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What is going on in these photos?

Chasings a

The world is ful of problems to solve

Object play

Kids in a cubby

Who needs playground eqiupment

Pretty obviously they are photos of kids playing and having fun. But there is much, much more happening beyond the obvious.

Who is in charge of the play in each case? Again it is fairly obvious – the kids themselves are. This makes what they are doing free or unstructured play. The absence of adults or older children is a strong pointer to this. But this does not mean that adults cannot be involved in free play, Not at all. Who’s in charge is what matters; if it’s the kids, then its free play.

It’s unstructured play of this kind, especially if it is in nature, that I place at the core of an authentic childhood.

Stay with me as I probe deeper into the play activities in the photos to see why.

Perhaps the simplest activity is the game of chasings in the top photo. This is an example of what is called rough-and-tumble or locomotor play. Simple it may look, the game is actually quite complex. Think about the skills involved. There are motor skills such as running, turning, ducking under and climbing over obstacles and the social skills needed to organise the game in the first place. Dr Madeline Levine suggests that “Kids can learn more from a game of chase than from a week of leadership camp”. They certainly learn valuable lessons about their physical capabilities, about themselves more generally and about the fun to be had from exercising those capabilities.

The girl fishing for tadpoles (or whatever) in the second photo is engaged in what is technically called object play. The object in this case, the fishing net, is enabling her to engage the environment in a way that is enormously beneficial. The attending and exploring she is doing are stimulating chemicals in her brain that activate curiosity and improve learning efficiency. Beyond simply having “fun”, the youngster is actually making herself smarter.

The toddler in the third photo is doing much the same as he investigates the leaves, sticks and rocks encountered on his walk. Both children may well be on the way to discovering areas of interest that may someday blossom into passions. In the ranks of great scientists, there are many who trace their achievements to interests born in childhood nature play. Joseph Banks, one of world’s foremost botanists, is a case in point. He attributed his passion for plants to his wildflower rambles as a child.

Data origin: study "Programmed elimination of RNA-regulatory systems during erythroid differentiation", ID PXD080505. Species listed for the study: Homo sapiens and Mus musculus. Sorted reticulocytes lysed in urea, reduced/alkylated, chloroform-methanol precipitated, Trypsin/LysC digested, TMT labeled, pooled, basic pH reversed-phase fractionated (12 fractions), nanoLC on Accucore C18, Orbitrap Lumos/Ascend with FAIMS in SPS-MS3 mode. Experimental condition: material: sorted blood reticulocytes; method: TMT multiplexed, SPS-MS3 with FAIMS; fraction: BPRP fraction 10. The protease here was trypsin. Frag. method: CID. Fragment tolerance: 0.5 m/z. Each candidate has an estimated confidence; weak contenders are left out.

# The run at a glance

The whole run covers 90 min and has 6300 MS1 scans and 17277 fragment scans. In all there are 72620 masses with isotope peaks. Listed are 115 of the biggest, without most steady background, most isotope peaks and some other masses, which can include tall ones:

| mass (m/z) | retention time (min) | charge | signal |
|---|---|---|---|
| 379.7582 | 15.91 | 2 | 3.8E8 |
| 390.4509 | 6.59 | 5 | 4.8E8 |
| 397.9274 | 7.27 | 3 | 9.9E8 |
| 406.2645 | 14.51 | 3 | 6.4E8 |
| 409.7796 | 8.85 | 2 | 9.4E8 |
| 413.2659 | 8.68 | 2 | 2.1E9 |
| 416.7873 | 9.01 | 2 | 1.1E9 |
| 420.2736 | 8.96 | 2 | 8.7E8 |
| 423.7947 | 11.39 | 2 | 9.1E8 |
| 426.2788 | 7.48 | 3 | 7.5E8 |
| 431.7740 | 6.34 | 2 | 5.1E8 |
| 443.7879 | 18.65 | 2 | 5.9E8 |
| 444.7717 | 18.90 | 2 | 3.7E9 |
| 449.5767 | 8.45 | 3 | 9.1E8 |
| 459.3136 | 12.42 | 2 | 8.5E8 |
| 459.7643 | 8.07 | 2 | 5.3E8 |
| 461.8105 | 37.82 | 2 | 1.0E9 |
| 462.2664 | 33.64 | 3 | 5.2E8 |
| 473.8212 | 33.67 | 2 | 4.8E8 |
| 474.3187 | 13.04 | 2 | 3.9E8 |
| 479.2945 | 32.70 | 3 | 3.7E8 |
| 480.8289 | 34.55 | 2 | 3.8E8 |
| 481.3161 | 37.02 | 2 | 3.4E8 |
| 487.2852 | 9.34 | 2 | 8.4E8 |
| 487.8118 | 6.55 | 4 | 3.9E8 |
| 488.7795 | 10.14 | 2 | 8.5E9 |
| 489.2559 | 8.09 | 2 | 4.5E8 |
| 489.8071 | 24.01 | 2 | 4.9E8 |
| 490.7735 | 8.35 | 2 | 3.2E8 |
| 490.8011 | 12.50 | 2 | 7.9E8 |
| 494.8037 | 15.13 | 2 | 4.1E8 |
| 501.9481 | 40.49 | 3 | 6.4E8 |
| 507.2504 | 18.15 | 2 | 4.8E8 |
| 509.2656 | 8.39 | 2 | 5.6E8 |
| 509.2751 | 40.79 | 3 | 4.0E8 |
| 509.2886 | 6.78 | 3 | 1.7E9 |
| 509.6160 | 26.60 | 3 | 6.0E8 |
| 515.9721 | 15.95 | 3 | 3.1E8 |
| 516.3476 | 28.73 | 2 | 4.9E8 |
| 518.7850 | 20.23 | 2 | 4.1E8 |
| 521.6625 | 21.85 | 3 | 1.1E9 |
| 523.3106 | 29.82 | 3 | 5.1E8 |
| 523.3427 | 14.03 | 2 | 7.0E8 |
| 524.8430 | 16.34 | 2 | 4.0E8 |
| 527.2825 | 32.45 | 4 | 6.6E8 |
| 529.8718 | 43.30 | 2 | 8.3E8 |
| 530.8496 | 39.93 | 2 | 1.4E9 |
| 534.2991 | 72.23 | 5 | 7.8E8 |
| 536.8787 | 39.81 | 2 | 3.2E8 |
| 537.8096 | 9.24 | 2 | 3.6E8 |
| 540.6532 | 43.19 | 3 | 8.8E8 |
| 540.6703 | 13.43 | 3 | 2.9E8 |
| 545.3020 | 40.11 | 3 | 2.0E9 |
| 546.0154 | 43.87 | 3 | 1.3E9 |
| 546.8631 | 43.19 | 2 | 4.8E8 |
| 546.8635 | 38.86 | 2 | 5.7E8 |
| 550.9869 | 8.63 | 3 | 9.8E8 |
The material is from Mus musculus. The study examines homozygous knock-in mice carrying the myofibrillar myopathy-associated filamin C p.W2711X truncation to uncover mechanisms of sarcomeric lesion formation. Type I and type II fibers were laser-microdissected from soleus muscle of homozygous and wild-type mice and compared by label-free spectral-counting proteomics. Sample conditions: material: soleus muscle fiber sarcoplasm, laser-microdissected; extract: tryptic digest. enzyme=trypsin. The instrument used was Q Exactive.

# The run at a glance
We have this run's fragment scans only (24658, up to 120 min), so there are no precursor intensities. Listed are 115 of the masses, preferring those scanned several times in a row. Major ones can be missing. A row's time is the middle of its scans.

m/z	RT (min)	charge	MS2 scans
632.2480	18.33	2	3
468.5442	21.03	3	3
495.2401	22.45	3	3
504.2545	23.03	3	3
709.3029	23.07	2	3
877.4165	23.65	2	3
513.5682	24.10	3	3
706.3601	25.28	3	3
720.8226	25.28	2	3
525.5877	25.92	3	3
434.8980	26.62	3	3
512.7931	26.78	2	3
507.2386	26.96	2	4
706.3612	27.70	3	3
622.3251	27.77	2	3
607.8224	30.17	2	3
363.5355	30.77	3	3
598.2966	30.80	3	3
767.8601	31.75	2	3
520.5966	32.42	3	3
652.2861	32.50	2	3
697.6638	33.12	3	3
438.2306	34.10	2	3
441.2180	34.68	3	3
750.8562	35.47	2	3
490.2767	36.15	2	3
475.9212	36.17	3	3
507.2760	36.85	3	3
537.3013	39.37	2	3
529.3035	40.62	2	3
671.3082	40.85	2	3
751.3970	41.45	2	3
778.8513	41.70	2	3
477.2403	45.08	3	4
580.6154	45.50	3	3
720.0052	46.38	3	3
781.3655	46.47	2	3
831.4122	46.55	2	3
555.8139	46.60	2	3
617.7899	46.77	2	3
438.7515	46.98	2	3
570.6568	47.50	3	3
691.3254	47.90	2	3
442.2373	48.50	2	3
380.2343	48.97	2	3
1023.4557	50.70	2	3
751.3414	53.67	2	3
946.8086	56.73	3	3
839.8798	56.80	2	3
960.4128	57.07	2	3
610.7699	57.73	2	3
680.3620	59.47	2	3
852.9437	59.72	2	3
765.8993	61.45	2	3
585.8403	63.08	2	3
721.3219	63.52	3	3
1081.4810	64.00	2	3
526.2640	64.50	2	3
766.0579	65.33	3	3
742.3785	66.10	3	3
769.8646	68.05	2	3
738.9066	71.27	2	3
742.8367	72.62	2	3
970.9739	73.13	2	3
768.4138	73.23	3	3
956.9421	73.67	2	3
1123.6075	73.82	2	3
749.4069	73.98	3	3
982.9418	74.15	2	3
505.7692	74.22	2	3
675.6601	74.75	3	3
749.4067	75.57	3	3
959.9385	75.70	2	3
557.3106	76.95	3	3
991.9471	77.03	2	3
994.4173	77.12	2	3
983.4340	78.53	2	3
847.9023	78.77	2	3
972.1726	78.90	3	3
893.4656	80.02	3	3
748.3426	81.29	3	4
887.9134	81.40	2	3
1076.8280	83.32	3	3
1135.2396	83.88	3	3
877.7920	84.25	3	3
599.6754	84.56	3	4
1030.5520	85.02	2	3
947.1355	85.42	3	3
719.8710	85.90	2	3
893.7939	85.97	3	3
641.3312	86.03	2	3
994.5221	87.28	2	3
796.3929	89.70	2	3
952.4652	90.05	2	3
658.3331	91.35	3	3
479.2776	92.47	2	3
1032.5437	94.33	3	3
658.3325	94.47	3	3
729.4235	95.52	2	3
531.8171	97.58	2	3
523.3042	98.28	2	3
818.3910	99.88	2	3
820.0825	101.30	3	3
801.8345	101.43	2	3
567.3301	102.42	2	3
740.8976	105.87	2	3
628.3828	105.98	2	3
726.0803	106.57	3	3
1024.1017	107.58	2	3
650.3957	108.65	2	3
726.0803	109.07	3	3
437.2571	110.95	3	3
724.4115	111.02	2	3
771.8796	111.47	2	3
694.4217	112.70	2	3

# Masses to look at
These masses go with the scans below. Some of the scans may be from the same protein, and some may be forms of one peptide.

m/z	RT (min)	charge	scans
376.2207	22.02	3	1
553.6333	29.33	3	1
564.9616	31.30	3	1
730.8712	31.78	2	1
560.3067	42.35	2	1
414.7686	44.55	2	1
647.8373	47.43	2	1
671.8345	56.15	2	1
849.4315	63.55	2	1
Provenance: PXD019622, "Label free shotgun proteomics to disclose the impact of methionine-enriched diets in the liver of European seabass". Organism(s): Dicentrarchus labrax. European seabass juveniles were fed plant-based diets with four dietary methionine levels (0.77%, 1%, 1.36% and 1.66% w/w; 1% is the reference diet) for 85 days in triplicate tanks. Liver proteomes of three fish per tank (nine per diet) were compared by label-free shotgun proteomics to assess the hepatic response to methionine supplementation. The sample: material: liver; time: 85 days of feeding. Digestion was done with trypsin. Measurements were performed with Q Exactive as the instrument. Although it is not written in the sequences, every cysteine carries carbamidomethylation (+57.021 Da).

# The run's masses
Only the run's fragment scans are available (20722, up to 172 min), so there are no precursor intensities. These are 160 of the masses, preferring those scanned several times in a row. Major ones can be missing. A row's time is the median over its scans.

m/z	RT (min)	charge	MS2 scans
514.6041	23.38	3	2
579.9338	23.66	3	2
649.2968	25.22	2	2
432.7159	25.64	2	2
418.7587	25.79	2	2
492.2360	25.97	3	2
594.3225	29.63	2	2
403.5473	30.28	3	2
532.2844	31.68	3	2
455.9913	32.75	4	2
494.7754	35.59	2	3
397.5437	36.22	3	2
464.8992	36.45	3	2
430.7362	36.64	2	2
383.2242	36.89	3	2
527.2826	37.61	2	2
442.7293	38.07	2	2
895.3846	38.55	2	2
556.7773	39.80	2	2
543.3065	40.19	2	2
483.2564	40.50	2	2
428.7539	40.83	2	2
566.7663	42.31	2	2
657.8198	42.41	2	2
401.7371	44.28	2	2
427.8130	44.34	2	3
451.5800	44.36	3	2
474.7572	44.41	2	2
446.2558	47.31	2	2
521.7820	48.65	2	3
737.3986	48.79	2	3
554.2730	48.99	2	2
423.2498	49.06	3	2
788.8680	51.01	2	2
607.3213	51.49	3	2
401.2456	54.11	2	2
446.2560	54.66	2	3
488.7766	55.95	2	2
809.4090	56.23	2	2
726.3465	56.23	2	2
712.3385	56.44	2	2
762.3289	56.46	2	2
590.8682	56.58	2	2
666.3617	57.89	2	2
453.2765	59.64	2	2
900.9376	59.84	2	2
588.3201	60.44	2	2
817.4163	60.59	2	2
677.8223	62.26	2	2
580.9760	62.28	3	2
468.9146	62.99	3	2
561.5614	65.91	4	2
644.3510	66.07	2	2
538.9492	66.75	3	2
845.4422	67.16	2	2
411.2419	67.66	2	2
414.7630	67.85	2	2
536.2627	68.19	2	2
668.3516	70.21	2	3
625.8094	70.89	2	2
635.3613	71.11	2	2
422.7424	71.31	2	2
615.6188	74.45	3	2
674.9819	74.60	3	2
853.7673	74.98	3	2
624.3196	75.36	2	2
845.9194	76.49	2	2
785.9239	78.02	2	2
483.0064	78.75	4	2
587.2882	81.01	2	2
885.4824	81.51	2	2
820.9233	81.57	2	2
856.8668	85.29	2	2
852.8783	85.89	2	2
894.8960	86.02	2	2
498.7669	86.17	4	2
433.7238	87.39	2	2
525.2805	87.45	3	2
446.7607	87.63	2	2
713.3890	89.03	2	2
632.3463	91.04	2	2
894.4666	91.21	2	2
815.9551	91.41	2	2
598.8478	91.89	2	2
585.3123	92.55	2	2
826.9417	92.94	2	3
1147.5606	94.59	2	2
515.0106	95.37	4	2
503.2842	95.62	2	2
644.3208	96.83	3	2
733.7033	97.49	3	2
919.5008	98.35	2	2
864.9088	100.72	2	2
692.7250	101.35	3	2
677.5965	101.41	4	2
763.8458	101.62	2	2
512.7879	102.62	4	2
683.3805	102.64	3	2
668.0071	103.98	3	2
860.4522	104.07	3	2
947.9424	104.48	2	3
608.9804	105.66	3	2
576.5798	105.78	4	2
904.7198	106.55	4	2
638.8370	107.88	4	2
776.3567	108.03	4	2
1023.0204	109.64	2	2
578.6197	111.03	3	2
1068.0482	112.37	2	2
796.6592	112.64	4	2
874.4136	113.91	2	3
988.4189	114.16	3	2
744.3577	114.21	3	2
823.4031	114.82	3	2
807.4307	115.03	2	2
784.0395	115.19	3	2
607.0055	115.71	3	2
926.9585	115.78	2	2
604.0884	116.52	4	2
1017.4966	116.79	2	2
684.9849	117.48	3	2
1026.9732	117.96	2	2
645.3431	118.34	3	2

I hope the fourth photo takes you back to your childhood and memories of building and playing in cubbies. The children in the photo are taking part in a mixture of social and pretend play – both absolutely essential for healthy development. They are learning how to work together, to share, to negotiate, to resolve conflicts and to advocate for themselves. They are creating and exploring a world they can master and very likely practising adult roles.

The powerful contribution of pretend play to children’s development is well documented. It fosters creative thinking and imaginative reasoning and is associated with the enrichment of both receptive and expressive language.

The fifth picture reminds us that risk-taking is part of play. Apart from exercising his balance and co-ordinatioin skills, the boy is learning about challenges and his ability to meet them. He is exploring physical and mental boundaries, conquering fears perhaps, building confidence and developing resilience in the process.

Stuart Brown, a psychiatrist and leading investigator of play, has found that deprivation of free play in childhood is associated later in life with lack of empathy, mental rigidity, diminished curiosity, workaholism, addictions, joylessness, anxiety and “smouldering” depression. Even more alarming is his observation that a common feature of the early lives of the hundreds of serial killers and murderers he has studied was few opportunities for free play and combined sometimes with perverted and cruel forms of play.

Another important point that Brown constantly emphasises is that human beings are one of the few species that are playful throughout the lifecycle. This means that adults and children can participate in play together. What a happy thought – families can engage in nature play together! If you want ideas about how to engage in nature play with children in your life, you might like to see what I have to say about this in my books, Claim Your Wildness and A Day in the Bush